Is it Safe? The Urban Resident
Oftentimes when people who know Philadelphia’s neighborhoods find out where I live, and that I walk or bike to work most days, they either look at me with concern for my sanity or with admiration for my bravery. I can’t tell you how many times I’ve been asked “Is it safe there?” and I never know how to answer. Is it safe? No, not really. There have been several shootings on the block or near the block where I live within the past year. There are guys who stand on the street corners at all hours of the day and night, conducting shady “business” deals. It is common for a guy on a dirt bike or ATV to ride up the street popping a wheelie the whole way, shattering the normal neighborhood sounds with their loud engines. My heart still breaks over the story in the newspaper about a 10-month old who lived within a block of me that died with track marks — track marks!— on his body. This is not a “safe” neighborhood.
That being said, somehow I have never felt at all threatened in living here. In fact, I feel like an impostor when people suggest I’m courageous for living here. Indeed, making my home here gives me a sense of integrity and wholeness in my life as it allows my work, church, and everyday life to be lived out in the same neighborhood. I have been graciously welcomed here by many people, and I get to be just one part of a whole group of Jesus-followers who are living in this neighborhood and being the church here. Plus, whenever I feel scared and alone and single and weak and vulnerable in my house alone at night, which has been often over the past year, I get the incredible privilege of leaning on Jesus.
From my journal, I’ve copied out a short list of blessings I received within weeks of moving into the house I bought in 2012:
When I moved in, I had neighbors
– come and introduce themselves and welcome me to the block
– scold me for not asking for help moving a shelf
– give me a hand-crayoned ‘welcome to our block’ card,
– help me break into my own house when the lock was stuck
– knock on my door at midnight to let me know a light was on in my car
– salt my top step and shovel my walkway and sidewalk
– put out my trash for me and bring my trash can back in from the sidewalk too
With this list (and many more I could have written since then), I cannot escape the thought that I am receiving much more than I’m giving here.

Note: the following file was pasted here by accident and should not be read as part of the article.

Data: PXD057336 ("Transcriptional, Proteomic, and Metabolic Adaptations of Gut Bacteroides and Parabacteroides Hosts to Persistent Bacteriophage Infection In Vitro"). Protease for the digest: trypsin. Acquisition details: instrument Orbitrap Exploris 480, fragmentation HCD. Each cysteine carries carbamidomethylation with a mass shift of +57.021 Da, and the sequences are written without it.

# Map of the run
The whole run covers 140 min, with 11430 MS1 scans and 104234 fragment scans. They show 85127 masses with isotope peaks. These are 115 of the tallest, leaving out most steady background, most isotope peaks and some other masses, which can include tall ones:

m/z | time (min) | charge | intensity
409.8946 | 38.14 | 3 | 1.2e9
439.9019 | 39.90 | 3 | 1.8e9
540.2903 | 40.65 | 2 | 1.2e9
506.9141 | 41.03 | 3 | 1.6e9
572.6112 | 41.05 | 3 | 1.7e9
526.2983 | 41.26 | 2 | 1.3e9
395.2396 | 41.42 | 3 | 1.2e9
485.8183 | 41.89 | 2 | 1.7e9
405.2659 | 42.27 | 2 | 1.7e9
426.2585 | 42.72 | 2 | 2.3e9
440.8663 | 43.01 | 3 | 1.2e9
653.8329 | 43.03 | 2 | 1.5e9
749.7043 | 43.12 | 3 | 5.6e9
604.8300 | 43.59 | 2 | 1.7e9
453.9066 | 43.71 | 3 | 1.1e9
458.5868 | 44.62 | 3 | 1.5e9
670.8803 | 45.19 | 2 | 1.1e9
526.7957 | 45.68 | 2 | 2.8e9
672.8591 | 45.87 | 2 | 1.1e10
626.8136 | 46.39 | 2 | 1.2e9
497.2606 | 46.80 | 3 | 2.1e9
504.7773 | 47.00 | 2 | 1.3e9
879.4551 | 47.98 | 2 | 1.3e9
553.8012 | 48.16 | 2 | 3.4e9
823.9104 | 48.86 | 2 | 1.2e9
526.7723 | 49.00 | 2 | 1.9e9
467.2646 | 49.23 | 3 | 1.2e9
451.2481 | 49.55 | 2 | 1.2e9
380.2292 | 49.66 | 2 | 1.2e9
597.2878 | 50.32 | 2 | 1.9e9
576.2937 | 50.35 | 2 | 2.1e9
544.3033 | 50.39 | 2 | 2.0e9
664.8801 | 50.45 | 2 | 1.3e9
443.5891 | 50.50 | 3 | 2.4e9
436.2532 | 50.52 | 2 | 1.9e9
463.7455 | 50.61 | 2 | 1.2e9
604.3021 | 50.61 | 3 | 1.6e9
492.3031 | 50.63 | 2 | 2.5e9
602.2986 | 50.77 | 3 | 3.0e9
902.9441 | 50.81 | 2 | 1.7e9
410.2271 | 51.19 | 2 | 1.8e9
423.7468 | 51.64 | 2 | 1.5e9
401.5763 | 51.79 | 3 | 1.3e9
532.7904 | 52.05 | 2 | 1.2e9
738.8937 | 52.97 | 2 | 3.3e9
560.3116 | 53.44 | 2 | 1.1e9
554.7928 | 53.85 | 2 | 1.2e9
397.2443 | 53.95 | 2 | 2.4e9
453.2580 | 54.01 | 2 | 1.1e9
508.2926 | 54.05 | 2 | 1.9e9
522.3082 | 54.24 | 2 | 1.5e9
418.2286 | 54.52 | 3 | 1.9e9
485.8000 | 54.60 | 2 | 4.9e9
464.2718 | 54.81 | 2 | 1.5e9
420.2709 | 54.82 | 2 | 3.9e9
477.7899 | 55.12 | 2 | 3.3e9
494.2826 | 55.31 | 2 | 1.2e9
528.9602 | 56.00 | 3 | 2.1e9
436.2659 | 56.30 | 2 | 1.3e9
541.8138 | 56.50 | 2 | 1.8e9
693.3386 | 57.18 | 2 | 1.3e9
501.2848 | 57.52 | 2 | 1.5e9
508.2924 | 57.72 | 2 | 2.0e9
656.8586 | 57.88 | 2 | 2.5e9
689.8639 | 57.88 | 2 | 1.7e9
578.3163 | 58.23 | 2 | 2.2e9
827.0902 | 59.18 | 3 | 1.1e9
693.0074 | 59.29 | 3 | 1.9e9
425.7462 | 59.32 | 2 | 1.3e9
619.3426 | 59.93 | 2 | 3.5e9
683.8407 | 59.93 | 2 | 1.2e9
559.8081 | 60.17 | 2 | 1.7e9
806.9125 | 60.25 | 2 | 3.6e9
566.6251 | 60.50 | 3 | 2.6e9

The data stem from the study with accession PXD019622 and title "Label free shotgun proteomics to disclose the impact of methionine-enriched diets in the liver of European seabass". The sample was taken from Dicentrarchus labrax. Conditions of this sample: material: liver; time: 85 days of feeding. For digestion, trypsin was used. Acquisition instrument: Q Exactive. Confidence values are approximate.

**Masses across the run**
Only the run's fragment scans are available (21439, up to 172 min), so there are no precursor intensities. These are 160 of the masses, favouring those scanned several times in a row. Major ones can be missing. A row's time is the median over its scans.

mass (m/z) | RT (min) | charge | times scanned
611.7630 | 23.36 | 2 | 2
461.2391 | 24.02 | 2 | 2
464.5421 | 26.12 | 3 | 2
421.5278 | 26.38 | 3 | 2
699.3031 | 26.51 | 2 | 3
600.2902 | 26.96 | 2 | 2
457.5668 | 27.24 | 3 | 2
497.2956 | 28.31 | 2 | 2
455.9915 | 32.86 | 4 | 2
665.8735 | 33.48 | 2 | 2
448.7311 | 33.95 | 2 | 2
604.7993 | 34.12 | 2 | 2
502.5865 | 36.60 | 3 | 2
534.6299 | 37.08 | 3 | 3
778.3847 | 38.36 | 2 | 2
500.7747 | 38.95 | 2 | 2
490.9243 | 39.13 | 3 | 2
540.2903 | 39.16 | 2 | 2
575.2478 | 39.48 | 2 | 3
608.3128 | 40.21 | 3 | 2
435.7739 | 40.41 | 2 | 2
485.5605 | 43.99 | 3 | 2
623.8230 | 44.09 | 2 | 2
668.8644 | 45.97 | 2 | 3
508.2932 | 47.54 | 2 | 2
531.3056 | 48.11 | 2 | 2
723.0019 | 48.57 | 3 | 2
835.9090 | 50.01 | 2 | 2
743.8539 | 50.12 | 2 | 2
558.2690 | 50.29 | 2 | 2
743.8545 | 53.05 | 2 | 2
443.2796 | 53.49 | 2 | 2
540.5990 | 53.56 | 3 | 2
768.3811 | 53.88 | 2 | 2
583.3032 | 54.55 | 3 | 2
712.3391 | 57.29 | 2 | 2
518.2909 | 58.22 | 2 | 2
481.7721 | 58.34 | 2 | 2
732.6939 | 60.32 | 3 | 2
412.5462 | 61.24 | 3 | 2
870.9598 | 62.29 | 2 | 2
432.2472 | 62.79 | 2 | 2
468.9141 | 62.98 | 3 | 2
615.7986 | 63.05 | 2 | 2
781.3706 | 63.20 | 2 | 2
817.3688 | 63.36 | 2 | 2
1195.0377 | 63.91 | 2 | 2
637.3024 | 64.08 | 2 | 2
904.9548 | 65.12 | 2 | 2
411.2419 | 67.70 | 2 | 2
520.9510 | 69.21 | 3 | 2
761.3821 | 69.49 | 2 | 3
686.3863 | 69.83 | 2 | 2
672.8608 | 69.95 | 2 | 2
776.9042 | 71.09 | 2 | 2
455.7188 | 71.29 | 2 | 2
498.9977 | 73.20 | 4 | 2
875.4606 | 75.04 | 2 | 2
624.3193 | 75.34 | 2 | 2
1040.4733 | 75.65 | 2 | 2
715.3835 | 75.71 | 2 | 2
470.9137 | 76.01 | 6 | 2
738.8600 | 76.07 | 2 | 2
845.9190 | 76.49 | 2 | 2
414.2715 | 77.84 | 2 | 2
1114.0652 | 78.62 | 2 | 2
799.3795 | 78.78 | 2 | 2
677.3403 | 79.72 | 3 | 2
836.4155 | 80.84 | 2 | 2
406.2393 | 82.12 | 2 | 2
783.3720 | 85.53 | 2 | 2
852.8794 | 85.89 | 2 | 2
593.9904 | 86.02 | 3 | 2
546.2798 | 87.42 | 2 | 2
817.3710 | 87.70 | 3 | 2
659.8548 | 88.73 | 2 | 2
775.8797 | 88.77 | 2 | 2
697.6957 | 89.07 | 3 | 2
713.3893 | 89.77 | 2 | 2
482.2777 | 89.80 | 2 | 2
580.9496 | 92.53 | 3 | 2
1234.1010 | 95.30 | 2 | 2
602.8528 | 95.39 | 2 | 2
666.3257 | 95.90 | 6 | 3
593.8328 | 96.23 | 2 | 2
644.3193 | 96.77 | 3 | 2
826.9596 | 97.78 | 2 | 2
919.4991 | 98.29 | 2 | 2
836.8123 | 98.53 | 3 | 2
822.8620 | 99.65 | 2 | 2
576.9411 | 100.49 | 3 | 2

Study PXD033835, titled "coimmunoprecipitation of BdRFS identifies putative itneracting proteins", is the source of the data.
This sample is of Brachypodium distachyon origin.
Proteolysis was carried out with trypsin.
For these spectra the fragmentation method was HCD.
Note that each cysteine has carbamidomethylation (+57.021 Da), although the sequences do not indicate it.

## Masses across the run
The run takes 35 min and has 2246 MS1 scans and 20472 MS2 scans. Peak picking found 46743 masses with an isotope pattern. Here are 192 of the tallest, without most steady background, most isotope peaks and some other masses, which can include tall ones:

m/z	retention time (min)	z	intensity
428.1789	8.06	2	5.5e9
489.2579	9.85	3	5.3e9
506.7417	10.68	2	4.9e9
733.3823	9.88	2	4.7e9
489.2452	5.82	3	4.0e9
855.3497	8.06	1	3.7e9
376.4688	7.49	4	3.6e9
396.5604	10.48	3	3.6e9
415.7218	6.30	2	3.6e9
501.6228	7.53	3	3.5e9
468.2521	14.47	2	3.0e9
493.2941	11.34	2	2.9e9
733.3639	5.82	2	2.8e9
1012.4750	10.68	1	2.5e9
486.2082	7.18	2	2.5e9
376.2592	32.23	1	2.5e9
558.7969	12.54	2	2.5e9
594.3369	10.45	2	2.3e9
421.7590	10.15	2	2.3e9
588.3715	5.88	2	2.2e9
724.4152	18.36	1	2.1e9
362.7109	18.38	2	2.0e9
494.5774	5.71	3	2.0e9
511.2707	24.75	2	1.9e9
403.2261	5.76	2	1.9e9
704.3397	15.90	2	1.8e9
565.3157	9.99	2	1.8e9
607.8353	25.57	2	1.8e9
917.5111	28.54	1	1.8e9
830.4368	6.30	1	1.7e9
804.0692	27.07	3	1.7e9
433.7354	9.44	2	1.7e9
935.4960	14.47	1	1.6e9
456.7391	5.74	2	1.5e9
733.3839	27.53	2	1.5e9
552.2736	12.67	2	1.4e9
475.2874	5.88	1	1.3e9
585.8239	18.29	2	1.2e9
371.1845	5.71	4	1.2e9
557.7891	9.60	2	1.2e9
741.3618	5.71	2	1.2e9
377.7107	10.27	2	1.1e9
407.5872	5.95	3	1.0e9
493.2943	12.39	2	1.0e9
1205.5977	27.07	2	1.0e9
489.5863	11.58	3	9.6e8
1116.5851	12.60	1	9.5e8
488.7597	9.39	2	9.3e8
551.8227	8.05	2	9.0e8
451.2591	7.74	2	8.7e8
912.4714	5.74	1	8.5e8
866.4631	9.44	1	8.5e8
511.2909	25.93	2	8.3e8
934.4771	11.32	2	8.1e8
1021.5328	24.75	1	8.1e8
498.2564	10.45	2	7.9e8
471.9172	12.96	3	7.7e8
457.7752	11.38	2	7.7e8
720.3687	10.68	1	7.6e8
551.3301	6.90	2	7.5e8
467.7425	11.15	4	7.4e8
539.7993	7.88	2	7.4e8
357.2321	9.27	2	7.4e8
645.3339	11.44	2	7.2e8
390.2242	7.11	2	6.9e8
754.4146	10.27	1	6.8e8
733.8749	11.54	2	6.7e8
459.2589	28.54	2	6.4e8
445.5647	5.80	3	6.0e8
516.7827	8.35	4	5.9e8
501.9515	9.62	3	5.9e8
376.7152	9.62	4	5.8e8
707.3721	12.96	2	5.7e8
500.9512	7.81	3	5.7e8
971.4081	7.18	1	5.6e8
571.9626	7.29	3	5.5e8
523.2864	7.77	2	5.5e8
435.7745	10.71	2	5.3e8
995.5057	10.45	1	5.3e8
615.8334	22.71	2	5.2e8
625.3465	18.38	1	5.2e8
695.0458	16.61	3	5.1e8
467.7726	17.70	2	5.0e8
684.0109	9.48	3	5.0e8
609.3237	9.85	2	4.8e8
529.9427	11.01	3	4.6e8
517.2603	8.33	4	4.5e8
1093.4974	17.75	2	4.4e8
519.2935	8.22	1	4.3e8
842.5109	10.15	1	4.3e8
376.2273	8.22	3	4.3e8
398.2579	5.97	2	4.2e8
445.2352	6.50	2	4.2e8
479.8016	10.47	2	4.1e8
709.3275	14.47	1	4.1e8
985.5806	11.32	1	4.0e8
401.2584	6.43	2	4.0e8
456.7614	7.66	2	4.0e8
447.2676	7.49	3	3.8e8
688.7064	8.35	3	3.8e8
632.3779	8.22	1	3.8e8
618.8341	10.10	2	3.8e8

I’m not saying that living here is all enjoyable. I am not a city girl. I crave open spaces and silence and firelight and homegrown vegetables and long walks away from the sound of rushing traffic. I don’t know the first thing about urban life, music or culture, and these have never interested me for their own sake. One of my favorite dreams involves living in a small village in a rural area, preferably somewhere really far out, like Sudan, where running water and electricity are unknown. That, I used to tell myself, is what I’m wired for. I’ve told this to God too, and even went to live in South Sudan to prove it to Him and the world. And then it all fell apart as my team was evacuated and my imaginary future life crumbled. God brought me instead to North Philadelphia, the last place on earth I really thought He’d wired me for.
I have given up some dreams to live here. But when I moved here, I asked God how I should live, and it seemed clear that He gave me Jeremiah 29.4−7 (and also 8–11) in response:
“This is what the Lord Almighty, the God of Israel, says to all those I carried into exile from Jerusalem to Babylon: “Build houses and settle down; plant gardens and eat what they produce. Marry and have sons and daughters; find wives for your sons and give your daughters in marriage, so that they too may have sons and daughters. Increase in number there; do not decrease. Also, seek the peace and prosperity of the city to which I have carried you into exile. Pray to the Lord for it, because if it prospers, you too will prosper.”